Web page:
by David J. Leonard / @DR_DJL
Average 22.7 points/game – Check
Sixty percent from field and over 80 percent from the line – Check
Almost 10 rebounds each night – Check
Record 155 blocks after 30 games in season – Check
Team undefeated and ranked No. 1 – Check
Outscore opponents by 30+ points/game – Check
With numbers like this—and the level of dominance seen throughout their career—you would think that this player would be the talk of the town, with magazine covers, lengthy biographic pieces on ESPN and a theme of celebration. Yet, these numbers and success hasn’t translated into Britsanity, all of which reflects the power of race, gender and sexuality within sport culture.
Unable to transform the narrative, in spite of her amazing (revolutionizing) play, Brittney Griner remains an afterthought within the basketball world. Unable to embody the traditional feminine aesthetic and beauty, yet fulfilling the stereotypes usually afforded to Black male ballers, there is little use for Griner within the national imagination. Her greatness is relatively invisible (outside of hardcore sports fans) because she simultaneously fits and repels our expectations for female athletes.
When Brittney Griner emerged on the national scene three years ago (and even while still in high school), the media focus wasn’t solely on her game, but instead positioned her as a player who was challenging the expectations of female athletes. Unlike the vast majority of celebrated female athletes, she was, according to the narrative, a less feminine “androgynous female” who challenged the “rigidity of sex roles.” Often comparing her to males, the media narrative consistently imagined her as a “freak” and as an aberration, contributing to a story of shock, amazement and wonderment whether Griner was indeed a woman. According to Lyndsey D’Arcangelo, “The world of women’s basketball has never seen a player like this before. Griner has the athletic skills and build of any budding male college basketball star, which has brought her ‘gender’ into question.”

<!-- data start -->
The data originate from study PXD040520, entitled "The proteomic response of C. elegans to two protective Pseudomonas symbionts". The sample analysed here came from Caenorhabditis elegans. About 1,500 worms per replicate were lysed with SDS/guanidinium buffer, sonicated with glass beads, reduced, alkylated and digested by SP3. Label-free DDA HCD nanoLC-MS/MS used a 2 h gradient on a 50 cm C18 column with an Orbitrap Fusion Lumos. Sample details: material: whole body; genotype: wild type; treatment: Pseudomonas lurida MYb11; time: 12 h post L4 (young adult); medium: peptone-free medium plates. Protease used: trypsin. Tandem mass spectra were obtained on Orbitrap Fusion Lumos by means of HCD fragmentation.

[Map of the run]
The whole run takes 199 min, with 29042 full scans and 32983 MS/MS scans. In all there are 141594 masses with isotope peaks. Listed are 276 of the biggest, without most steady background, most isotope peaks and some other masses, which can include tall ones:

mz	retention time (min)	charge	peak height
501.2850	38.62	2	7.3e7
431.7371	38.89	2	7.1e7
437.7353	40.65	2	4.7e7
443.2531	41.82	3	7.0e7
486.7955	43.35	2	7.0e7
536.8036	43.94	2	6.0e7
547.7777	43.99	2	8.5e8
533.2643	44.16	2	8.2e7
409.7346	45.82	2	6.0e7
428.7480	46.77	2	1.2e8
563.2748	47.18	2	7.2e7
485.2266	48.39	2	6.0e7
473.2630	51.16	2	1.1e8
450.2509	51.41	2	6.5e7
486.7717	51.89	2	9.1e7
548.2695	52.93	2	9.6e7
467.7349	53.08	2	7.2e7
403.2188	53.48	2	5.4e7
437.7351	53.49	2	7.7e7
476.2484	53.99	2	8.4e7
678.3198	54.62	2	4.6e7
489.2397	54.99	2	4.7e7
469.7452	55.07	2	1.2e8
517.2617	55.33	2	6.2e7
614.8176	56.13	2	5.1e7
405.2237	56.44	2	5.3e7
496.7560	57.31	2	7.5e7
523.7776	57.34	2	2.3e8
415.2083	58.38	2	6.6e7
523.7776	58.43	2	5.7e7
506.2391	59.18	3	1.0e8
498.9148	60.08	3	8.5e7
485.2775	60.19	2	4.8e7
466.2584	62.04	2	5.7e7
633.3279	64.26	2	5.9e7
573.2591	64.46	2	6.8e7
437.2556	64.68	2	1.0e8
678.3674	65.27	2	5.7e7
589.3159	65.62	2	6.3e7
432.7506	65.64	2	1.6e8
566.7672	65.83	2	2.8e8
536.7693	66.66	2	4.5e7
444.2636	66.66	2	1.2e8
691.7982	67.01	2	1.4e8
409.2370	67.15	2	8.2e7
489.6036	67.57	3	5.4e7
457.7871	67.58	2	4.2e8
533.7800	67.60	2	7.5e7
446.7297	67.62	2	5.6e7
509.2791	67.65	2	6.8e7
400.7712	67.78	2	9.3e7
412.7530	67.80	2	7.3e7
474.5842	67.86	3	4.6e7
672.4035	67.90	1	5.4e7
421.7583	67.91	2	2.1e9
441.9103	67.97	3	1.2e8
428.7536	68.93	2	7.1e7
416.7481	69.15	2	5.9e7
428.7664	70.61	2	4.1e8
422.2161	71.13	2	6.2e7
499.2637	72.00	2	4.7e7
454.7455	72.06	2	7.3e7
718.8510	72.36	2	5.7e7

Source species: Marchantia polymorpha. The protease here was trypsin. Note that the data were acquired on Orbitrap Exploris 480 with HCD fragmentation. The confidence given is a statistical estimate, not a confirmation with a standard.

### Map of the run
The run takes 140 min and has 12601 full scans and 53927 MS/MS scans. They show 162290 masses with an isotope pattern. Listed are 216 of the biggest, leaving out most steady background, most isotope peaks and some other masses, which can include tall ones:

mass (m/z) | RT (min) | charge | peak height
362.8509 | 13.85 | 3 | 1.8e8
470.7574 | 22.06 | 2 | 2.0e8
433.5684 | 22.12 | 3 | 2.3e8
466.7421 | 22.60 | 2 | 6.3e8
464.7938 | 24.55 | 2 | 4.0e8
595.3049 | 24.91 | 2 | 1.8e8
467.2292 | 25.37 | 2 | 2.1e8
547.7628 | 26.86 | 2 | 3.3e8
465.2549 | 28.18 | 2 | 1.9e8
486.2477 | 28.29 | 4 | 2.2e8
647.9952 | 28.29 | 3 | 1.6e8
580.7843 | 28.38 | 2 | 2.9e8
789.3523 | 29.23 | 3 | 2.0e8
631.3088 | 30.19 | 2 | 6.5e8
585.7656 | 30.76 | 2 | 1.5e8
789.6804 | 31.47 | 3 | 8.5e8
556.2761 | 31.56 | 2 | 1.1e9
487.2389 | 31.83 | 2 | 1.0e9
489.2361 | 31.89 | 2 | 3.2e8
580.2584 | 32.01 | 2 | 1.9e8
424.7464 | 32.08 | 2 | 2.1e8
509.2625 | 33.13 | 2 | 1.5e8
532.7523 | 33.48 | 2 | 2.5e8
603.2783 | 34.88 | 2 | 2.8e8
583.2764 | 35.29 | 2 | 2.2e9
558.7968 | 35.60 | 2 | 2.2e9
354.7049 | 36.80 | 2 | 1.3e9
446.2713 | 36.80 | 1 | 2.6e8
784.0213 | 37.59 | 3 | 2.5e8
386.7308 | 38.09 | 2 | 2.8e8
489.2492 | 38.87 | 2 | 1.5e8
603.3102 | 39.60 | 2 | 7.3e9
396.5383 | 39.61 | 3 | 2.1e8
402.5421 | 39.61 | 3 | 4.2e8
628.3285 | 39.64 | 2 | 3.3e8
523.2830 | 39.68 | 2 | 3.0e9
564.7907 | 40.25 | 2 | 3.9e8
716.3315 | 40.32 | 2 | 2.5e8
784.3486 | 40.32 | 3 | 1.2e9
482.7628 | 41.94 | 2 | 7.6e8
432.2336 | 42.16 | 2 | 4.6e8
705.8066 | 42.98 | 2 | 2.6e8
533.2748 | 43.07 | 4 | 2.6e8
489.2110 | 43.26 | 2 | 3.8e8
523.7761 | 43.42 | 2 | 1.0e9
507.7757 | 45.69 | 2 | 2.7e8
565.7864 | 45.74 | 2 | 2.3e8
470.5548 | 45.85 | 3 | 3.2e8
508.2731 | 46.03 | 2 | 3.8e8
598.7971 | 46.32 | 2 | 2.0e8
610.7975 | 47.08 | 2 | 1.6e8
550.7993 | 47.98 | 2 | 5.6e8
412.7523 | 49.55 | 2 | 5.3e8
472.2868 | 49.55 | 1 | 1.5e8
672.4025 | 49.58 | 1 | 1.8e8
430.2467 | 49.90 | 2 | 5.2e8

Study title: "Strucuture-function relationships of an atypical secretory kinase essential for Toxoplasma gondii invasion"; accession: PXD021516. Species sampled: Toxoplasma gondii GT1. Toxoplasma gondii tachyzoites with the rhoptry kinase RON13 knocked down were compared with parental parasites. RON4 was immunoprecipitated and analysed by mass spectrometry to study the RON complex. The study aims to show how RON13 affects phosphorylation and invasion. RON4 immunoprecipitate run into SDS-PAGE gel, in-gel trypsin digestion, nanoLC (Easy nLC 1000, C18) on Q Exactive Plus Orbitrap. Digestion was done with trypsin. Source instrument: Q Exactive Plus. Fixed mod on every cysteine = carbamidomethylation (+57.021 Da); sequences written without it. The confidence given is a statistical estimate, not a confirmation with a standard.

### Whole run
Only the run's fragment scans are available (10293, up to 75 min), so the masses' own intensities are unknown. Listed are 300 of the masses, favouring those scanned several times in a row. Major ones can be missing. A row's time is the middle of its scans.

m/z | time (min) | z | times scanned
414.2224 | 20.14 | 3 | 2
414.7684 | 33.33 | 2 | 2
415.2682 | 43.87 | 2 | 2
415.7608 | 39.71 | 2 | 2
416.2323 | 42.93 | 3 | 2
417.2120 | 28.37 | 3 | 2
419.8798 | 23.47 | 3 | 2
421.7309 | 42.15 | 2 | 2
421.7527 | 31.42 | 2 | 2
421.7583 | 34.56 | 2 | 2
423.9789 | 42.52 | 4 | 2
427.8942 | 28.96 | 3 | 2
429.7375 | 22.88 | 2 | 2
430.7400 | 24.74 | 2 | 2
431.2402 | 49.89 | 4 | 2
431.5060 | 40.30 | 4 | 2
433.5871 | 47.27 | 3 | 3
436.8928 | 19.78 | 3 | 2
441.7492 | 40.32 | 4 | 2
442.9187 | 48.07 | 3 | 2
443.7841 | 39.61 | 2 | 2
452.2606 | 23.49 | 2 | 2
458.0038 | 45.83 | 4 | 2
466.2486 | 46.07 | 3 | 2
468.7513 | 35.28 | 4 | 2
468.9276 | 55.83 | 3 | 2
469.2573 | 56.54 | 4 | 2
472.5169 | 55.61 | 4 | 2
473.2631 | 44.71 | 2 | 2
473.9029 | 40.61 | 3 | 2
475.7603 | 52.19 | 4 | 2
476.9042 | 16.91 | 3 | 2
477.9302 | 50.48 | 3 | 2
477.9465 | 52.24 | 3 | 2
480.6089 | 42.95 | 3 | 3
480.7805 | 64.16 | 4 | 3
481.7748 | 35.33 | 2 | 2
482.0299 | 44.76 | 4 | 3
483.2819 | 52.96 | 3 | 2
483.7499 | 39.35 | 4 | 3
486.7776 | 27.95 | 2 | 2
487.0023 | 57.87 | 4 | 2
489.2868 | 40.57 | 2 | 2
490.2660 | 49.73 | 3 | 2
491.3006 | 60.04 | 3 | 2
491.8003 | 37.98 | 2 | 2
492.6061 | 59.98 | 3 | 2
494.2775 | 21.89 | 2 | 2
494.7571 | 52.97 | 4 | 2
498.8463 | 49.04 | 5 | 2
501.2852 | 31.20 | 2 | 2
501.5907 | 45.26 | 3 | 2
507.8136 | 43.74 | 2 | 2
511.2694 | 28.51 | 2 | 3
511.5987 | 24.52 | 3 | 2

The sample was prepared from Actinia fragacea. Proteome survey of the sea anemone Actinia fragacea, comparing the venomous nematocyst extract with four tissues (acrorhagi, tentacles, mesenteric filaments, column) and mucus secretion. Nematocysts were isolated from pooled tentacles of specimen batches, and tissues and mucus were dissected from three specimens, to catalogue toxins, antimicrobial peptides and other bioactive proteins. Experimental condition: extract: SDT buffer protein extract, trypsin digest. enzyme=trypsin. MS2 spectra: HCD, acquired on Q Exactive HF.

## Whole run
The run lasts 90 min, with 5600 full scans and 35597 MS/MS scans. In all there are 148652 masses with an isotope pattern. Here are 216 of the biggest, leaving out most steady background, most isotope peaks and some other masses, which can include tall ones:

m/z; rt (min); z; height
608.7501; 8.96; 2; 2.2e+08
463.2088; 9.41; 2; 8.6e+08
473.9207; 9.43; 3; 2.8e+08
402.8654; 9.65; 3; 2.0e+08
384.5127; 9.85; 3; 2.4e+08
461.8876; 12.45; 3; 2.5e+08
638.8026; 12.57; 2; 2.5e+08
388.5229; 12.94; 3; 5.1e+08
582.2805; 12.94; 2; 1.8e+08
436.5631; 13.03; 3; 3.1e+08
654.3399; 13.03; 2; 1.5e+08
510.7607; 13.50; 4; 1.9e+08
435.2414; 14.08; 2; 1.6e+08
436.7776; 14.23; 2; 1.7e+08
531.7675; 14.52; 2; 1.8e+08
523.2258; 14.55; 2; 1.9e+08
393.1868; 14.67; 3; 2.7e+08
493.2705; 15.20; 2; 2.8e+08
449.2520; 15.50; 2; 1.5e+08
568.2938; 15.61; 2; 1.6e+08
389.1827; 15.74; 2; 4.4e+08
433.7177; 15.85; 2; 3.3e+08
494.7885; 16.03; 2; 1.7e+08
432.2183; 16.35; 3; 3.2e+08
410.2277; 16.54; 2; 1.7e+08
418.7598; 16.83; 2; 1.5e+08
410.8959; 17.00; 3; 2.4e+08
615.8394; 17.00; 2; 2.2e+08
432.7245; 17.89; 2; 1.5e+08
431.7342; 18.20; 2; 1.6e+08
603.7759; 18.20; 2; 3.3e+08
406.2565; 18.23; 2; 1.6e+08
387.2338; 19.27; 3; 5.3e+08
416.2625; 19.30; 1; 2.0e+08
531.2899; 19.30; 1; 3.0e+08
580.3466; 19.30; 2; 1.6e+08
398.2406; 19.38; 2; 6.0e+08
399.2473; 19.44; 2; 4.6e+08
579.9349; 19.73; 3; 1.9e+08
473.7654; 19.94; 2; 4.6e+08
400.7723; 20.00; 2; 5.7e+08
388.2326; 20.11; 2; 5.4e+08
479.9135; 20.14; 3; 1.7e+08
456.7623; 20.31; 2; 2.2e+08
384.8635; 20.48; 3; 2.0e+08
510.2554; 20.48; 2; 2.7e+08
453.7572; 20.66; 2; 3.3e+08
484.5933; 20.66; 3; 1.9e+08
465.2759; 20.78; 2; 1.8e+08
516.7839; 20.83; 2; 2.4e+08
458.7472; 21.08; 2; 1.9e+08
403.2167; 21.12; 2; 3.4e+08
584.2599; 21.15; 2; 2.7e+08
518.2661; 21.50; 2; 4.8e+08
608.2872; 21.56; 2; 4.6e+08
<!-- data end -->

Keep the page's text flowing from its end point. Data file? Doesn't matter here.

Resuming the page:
In Brittney Griner, Basketball Star, Helps Redefine Beauty, Guy Trebay highlights the ways in which the dominant narrative of Griner imagine her as not baller, as not student-athlete, but as signifier of gender and sexuality:
“Feminine beauty ideals have shifted with amazing velocity over the last several decades, in no realm more starkly than sports. Muscular athleticism of a sort that once raised eyebrows is now commonplace. Partly this can be credited to the presence on the sports scene of Amazonian wonders like the Williams sisters, statuesque goddesses like Maria Sharapova, Misty May Treanor and Kerri Walsh, sinewy running machines like Paula Radcliffe or thick-thighed soccer dynamos like Mia Hamm.”
While celebrating her for offering an alternative feminine and aesthetic, the media narrative of course represented her in ways limited to female athletes—she was confined by the stereotype of women athletes. Focusing on her body, and how she meshes with today’s beauty stands, all while defining her “as a tomeboy” the public inscription of Grinner did little to challenge the image of female athletes. In purportedly breaking down the feminine box that female athletes are confined to within sports cultures, Griner provided an opportunity, yet as we see the opportunity is still defined through feminine ideals and sexual appeal to men.
The limited national attention afforded to Griner irrespective of her dominance and her team’s success reflects the profound ways that her emergence has not ushered in a new moment for women’s sports. Unable to appeal to male viewers, to fulfill the expectations of femininity and sexuality, Griner has remained on outside the already infrequent media narrative of women’s sports. Even though there are multiple networks dedicated to sport, even though there are magazines, countless websites, and a host of other forms of social networking dedicated to sports, there are few places for female athletes, much less black female athletes. Studies have demonstrated that less than 10 percent (3-8 percent) of all sports coverage within national and local highlight packages focuses on women’s sports.